| GOOG           | 469.01340359839986 |
+=====================================+

 

On one of our test clusters, the query above took just about two minutes to complete.

Data in CDAP is integrated with Apache Hive and the above query translates into a Hive query. As such, it will launch two MapReduce jobs in order to calculate the query results, which is why it takes minutes instead of seconds. To cut down query time, you can use

Impala to query the data instead of Hive. Since Streams are written in a custom format, they cannot be directly queried through Impala. Instead, you can create an Adapter that regularly reads Stream events and writes those events into files on HDFS that can then be queried by Impala. You can also do this through the CLI:

> create stream-conversion adapter ticks_adapter on trades frequency 10m format csv schema "ticker string, price double, trades int"

 

This command will create an Adapter that runs every 10 minutes, reads the last ten minutes of events from the Stream, and writes them to a file set that can be queried through Impala. The next time the Adapter runs, it will spawn a MapReduce job that reads all events added in the past ten minutes, writes each event to Avro encoded files, and registers a new partition in the Hive Metastore. We can then query the contents using Impala. On your cluster, use the Impala shell to connect to Impala:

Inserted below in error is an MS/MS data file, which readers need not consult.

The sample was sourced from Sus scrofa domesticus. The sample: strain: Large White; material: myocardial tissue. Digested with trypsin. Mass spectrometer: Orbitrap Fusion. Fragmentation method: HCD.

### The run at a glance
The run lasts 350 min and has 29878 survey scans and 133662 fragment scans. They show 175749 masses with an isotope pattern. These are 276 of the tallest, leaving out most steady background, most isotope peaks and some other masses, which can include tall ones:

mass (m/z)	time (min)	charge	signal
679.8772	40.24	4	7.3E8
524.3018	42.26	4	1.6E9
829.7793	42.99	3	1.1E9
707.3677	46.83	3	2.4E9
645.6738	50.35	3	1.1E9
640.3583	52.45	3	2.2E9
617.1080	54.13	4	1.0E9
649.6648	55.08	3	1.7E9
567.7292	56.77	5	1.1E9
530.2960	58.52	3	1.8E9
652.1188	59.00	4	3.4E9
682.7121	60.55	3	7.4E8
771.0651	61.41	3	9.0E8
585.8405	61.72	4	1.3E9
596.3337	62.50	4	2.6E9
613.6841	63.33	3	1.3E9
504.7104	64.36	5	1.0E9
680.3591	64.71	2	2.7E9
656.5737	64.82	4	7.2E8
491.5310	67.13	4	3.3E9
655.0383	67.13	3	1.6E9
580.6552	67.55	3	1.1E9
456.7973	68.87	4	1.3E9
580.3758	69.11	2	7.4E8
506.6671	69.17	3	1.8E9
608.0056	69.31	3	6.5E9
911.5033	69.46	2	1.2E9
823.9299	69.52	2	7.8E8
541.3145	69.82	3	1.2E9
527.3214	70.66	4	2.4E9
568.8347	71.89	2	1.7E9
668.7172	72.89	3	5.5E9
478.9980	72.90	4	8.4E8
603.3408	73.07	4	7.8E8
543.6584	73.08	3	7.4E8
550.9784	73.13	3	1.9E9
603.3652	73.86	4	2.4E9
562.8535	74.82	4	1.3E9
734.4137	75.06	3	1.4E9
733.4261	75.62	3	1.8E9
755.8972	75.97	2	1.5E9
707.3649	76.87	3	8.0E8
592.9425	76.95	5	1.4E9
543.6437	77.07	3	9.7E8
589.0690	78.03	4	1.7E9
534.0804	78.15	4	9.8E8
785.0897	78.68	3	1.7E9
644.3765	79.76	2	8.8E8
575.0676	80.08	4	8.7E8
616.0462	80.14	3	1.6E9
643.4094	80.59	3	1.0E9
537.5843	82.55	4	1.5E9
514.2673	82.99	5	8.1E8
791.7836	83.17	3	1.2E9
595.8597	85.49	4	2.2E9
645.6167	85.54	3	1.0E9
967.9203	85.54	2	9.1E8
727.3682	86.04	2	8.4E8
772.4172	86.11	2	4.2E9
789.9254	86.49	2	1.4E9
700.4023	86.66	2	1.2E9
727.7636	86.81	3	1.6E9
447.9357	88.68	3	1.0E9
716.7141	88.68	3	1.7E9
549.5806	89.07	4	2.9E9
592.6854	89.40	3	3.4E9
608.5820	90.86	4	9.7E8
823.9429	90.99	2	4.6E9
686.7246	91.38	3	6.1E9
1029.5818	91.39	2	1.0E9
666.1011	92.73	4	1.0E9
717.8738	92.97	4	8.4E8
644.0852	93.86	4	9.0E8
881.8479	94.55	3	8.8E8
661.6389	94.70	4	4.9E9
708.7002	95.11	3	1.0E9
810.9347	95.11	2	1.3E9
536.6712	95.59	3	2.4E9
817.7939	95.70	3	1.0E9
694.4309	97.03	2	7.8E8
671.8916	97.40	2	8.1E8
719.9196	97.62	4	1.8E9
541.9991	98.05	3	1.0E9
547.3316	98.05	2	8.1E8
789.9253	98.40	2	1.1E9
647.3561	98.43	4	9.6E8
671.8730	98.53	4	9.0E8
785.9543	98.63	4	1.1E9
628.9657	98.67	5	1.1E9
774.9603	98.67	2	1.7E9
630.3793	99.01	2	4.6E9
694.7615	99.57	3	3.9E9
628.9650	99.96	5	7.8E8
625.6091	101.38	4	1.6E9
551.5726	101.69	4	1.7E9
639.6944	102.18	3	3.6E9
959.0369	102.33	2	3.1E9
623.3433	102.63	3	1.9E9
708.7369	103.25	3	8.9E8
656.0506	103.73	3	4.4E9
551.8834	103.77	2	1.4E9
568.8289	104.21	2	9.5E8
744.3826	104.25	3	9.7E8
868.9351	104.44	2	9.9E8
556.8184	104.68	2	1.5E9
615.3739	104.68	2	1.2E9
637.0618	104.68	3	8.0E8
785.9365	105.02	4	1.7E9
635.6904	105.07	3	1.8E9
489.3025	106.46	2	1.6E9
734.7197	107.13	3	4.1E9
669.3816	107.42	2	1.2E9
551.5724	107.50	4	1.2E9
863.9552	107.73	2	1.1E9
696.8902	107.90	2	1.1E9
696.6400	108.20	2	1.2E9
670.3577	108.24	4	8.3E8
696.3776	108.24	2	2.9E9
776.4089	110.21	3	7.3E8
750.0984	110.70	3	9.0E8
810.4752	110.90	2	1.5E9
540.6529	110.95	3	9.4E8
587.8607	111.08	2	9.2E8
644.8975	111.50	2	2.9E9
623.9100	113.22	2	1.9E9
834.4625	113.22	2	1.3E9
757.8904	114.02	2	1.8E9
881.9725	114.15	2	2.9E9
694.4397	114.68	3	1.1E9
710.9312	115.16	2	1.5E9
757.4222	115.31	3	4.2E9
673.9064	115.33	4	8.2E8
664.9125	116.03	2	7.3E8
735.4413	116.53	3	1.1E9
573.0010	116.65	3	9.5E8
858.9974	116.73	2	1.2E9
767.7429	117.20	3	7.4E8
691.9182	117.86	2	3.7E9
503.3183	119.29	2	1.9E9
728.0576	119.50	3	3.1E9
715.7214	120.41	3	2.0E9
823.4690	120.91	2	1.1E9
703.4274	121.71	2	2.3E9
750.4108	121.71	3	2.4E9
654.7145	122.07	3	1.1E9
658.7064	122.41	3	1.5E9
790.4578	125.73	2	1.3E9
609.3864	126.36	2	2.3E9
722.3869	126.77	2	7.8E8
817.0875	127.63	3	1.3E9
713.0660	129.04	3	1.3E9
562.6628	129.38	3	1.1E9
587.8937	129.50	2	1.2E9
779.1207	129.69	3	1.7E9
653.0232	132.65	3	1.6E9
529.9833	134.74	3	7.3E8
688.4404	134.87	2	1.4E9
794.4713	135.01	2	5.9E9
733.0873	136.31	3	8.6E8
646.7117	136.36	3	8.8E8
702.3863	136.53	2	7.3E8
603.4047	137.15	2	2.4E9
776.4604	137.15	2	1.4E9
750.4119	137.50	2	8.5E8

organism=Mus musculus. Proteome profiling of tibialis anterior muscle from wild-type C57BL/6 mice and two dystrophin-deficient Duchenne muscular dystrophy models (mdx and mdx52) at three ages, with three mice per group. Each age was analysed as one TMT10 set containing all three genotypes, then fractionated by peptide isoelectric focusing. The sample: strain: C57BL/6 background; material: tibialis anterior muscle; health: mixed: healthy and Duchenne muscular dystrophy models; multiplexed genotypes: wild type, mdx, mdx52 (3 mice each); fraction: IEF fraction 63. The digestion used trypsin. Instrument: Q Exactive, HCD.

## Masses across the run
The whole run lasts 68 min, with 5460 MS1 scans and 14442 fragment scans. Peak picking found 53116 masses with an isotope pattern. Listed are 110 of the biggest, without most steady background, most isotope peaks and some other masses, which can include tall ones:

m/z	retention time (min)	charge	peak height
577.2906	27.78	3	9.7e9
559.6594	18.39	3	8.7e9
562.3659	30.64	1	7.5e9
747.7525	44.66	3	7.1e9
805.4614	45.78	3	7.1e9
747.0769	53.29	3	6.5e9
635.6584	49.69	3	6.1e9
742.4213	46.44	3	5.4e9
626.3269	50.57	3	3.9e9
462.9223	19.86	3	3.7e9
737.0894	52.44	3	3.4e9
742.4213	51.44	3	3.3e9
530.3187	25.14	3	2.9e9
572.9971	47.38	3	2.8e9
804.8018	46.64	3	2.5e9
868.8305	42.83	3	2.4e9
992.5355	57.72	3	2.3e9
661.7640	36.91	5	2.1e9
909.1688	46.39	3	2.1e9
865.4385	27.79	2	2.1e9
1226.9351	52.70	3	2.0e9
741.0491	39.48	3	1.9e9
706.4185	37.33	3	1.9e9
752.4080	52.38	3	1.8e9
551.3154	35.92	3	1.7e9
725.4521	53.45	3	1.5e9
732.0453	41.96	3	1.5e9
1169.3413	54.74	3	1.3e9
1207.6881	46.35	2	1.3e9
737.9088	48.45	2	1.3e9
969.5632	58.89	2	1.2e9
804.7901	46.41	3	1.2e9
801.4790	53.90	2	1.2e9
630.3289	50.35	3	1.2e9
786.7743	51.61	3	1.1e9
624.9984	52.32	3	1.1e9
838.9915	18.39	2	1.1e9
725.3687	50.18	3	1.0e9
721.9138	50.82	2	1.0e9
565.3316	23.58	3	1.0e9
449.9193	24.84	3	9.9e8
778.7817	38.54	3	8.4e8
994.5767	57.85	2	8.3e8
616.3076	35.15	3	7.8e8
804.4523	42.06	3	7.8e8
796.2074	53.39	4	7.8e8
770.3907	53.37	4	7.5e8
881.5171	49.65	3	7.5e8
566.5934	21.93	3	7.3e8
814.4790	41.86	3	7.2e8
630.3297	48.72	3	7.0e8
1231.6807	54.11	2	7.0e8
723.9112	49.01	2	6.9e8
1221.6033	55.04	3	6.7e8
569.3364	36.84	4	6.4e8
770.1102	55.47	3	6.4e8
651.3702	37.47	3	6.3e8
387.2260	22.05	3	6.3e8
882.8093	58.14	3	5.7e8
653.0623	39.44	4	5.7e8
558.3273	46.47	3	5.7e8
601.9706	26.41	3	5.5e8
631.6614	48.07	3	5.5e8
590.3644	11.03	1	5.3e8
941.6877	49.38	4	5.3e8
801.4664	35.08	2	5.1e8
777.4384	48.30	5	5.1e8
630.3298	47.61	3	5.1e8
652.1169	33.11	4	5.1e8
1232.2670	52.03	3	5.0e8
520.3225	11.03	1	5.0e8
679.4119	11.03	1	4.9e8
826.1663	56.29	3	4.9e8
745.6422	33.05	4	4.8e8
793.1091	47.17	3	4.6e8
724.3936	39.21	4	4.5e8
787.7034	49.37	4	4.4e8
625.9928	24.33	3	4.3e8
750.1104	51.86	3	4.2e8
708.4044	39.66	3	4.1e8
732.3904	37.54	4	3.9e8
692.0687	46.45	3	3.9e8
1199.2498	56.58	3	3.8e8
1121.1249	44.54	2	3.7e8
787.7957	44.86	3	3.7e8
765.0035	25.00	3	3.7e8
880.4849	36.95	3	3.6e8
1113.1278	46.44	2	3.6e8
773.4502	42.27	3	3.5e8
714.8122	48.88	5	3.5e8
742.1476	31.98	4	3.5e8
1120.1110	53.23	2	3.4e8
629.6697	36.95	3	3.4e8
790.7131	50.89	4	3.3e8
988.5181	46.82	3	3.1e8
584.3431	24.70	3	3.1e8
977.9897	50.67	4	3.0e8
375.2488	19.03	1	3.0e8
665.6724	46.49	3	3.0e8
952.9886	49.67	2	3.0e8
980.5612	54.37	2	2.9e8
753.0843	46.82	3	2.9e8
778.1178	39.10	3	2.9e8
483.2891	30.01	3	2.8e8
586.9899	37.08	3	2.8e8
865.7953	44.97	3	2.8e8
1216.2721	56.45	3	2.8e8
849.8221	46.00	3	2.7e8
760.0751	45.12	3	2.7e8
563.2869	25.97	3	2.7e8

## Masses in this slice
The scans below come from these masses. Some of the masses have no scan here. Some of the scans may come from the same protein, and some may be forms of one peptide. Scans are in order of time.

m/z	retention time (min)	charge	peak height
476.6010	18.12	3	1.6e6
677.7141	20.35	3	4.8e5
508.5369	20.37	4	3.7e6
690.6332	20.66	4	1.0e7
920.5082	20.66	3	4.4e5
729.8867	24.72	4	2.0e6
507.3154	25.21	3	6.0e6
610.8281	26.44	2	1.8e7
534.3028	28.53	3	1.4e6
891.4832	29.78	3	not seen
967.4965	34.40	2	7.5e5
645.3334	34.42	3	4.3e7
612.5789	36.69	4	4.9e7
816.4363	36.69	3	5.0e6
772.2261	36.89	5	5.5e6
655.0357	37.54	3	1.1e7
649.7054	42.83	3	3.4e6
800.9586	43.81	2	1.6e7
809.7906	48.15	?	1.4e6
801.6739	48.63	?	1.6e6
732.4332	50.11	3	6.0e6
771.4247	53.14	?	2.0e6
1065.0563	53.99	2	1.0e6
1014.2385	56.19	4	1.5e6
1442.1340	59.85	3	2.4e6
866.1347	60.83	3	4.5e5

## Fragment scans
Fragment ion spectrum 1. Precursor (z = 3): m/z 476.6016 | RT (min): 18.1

$ impala-shell -i <impala-host>
> invalidate metadata
> select ticker, sum(price * trades) / 1000000 as millions from cdap_user_trades_converted group by ticker order by millions desc
+--------+-------------------+
| ticker | millions          |
+--------+-------------------+
| AAPL   | 3121.88477111439  |
| NFLX   | 866.0568582408006 |
| GOOG   | 469.0081187983999 |
+--------+-------------------+
Fetched 3 row(s) in 1.03s

 

Since we are using Impala, no MapReduce jobs are launched and the query comes back in a second.

Now that you have data in CDAP and are able to explore your data, you can use CDAP to build real-time, batch, or real-time and batch data application. For more information on how to build data applications using CDAP, please visit http://docs.cask.co.